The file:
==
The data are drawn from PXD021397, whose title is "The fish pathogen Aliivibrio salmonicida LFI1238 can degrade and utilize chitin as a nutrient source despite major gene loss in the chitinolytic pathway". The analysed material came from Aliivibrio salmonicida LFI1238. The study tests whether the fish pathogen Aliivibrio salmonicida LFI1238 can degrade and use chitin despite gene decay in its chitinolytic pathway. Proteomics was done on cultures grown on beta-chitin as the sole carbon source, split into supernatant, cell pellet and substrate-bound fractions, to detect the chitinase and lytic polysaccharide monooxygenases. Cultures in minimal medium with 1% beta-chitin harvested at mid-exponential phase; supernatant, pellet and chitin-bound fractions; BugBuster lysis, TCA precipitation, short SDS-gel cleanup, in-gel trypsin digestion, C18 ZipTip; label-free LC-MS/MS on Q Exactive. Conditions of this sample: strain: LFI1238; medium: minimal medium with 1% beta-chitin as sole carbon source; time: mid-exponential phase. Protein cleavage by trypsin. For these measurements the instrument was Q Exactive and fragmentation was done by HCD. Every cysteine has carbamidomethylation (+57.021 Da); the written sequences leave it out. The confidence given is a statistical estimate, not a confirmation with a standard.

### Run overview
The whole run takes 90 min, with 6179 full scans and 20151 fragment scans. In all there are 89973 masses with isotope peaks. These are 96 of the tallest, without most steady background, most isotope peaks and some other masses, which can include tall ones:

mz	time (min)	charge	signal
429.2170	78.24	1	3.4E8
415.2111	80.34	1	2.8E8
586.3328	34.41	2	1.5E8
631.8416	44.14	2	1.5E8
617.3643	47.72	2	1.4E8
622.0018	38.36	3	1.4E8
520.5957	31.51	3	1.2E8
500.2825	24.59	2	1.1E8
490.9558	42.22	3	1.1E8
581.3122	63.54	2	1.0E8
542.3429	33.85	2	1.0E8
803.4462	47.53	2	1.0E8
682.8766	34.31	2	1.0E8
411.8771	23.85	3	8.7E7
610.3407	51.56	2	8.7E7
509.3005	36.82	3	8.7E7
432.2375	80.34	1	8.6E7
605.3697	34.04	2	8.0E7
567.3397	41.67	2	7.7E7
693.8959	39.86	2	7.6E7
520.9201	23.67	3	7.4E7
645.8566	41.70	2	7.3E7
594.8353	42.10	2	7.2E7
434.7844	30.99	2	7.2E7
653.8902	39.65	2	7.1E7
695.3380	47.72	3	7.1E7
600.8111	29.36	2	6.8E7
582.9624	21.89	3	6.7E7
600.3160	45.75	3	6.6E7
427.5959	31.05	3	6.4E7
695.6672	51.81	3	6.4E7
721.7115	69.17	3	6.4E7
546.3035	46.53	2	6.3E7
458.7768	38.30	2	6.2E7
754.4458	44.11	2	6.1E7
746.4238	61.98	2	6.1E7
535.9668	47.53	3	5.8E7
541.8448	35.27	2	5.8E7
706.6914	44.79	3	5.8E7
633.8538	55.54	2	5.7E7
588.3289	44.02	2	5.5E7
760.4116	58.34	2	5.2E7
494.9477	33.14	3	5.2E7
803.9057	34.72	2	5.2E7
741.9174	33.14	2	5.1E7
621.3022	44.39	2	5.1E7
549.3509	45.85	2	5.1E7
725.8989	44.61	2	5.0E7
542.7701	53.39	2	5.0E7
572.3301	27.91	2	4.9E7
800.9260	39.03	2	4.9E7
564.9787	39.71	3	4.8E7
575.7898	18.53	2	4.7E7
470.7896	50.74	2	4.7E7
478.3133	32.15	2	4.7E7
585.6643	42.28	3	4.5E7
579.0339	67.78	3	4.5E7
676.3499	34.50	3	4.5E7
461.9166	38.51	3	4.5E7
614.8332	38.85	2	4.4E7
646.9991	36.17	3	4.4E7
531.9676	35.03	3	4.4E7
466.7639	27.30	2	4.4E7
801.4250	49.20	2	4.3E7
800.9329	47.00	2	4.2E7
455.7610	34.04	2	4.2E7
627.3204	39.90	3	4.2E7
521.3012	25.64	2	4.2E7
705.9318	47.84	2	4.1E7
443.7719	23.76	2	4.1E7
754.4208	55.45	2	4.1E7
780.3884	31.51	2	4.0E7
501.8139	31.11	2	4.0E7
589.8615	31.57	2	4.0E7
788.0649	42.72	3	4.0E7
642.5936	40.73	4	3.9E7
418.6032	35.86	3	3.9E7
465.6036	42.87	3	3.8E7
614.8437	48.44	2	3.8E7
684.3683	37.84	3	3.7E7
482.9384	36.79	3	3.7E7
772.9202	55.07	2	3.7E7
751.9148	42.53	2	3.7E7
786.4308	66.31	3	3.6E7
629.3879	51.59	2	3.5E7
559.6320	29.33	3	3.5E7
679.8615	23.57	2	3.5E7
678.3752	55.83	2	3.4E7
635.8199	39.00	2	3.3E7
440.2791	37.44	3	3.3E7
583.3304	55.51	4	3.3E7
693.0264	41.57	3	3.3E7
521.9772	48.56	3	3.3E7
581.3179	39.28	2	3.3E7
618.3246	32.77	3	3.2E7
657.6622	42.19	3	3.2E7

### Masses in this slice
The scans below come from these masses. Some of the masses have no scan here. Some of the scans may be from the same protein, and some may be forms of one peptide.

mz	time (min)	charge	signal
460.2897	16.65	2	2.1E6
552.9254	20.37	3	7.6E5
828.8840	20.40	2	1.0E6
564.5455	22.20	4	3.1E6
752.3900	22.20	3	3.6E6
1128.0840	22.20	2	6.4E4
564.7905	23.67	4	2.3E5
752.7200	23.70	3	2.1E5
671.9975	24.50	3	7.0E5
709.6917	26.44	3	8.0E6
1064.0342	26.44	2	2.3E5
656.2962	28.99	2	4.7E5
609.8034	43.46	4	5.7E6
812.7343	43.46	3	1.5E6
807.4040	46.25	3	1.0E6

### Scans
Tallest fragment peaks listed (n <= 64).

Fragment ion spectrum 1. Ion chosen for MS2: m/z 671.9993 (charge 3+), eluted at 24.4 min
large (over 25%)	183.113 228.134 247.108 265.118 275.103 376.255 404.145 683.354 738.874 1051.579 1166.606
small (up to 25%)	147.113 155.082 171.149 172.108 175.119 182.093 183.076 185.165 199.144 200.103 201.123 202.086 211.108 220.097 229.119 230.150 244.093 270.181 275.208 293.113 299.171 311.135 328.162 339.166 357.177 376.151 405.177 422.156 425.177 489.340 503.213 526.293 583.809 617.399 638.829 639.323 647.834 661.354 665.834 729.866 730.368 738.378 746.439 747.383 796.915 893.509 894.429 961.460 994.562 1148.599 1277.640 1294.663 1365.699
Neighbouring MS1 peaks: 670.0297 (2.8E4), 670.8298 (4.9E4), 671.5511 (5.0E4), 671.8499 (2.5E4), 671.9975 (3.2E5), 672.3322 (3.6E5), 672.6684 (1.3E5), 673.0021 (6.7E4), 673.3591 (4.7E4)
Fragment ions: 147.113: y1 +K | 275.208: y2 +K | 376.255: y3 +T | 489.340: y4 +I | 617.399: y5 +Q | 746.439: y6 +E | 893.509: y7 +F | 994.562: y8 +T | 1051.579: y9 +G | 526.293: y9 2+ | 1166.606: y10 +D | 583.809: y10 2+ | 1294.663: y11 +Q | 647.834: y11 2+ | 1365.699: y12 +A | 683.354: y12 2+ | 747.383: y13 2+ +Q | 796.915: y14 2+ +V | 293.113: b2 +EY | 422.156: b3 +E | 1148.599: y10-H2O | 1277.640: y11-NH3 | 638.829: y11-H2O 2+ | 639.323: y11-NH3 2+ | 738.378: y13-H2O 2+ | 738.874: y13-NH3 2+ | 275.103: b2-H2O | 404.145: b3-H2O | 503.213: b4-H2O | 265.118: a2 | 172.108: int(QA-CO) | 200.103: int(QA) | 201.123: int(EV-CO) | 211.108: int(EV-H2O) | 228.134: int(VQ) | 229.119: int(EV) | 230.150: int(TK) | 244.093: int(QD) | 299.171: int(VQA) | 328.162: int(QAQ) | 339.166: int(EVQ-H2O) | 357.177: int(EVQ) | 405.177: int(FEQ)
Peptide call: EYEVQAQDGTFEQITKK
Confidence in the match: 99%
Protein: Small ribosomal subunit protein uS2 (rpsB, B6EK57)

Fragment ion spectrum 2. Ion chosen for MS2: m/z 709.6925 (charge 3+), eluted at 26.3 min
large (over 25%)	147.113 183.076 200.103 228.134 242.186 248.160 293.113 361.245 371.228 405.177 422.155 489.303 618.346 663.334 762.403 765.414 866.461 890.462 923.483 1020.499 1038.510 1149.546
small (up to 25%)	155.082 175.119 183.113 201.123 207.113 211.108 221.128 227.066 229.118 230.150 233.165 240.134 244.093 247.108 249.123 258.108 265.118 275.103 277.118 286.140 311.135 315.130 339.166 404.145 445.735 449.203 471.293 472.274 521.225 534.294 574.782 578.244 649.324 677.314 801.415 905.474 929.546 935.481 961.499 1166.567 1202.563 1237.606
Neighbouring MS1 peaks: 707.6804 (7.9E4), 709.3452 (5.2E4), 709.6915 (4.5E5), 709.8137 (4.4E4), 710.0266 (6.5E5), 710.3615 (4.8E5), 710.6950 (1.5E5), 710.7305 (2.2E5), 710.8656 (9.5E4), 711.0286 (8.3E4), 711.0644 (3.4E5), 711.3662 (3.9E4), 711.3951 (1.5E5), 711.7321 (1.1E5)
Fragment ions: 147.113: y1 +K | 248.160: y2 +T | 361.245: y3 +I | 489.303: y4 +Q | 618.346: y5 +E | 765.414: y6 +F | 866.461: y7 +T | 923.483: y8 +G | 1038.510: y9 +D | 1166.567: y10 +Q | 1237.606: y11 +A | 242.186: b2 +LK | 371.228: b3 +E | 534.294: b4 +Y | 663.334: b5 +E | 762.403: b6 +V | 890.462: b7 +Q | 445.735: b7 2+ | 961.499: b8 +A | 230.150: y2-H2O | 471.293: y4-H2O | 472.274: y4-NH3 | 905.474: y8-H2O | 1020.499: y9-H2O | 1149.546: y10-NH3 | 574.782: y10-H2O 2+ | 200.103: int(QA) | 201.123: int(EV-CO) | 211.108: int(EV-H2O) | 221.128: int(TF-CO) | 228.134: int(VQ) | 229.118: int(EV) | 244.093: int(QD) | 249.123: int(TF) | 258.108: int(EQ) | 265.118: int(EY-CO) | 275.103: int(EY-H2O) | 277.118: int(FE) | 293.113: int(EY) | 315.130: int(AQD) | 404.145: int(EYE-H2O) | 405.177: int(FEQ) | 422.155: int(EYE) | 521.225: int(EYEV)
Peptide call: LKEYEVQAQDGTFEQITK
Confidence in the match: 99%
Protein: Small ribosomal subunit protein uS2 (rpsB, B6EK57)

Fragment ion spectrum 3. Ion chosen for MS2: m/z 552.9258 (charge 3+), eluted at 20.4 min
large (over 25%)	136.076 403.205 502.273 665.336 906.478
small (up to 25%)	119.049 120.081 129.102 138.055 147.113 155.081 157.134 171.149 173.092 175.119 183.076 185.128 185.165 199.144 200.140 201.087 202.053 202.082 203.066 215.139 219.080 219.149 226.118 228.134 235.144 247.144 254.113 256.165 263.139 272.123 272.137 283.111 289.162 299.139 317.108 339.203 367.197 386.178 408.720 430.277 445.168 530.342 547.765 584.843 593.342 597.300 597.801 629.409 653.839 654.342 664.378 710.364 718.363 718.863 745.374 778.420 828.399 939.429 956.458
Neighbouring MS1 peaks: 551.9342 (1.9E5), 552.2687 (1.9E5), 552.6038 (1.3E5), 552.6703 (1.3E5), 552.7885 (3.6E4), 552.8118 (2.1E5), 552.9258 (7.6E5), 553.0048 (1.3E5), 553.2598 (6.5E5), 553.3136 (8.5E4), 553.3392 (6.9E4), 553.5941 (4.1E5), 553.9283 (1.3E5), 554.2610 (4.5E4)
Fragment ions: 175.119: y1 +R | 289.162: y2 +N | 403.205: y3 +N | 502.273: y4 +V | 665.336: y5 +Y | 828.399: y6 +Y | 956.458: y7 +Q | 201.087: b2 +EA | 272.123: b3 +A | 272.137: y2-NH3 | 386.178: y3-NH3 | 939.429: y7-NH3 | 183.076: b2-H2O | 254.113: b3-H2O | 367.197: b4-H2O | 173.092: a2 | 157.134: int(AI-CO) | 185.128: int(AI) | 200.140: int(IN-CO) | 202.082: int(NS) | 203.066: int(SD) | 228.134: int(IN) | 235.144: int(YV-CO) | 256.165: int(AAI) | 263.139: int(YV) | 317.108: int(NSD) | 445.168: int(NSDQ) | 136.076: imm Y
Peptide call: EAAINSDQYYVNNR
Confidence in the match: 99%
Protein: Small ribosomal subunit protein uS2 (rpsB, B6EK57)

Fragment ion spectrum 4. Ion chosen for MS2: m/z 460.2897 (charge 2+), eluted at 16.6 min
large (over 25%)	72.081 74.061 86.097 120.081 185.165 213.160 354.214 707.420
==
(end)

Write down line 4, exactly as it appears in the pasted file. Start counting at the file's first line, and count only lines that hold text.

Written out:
mz	time (min)	charge	signal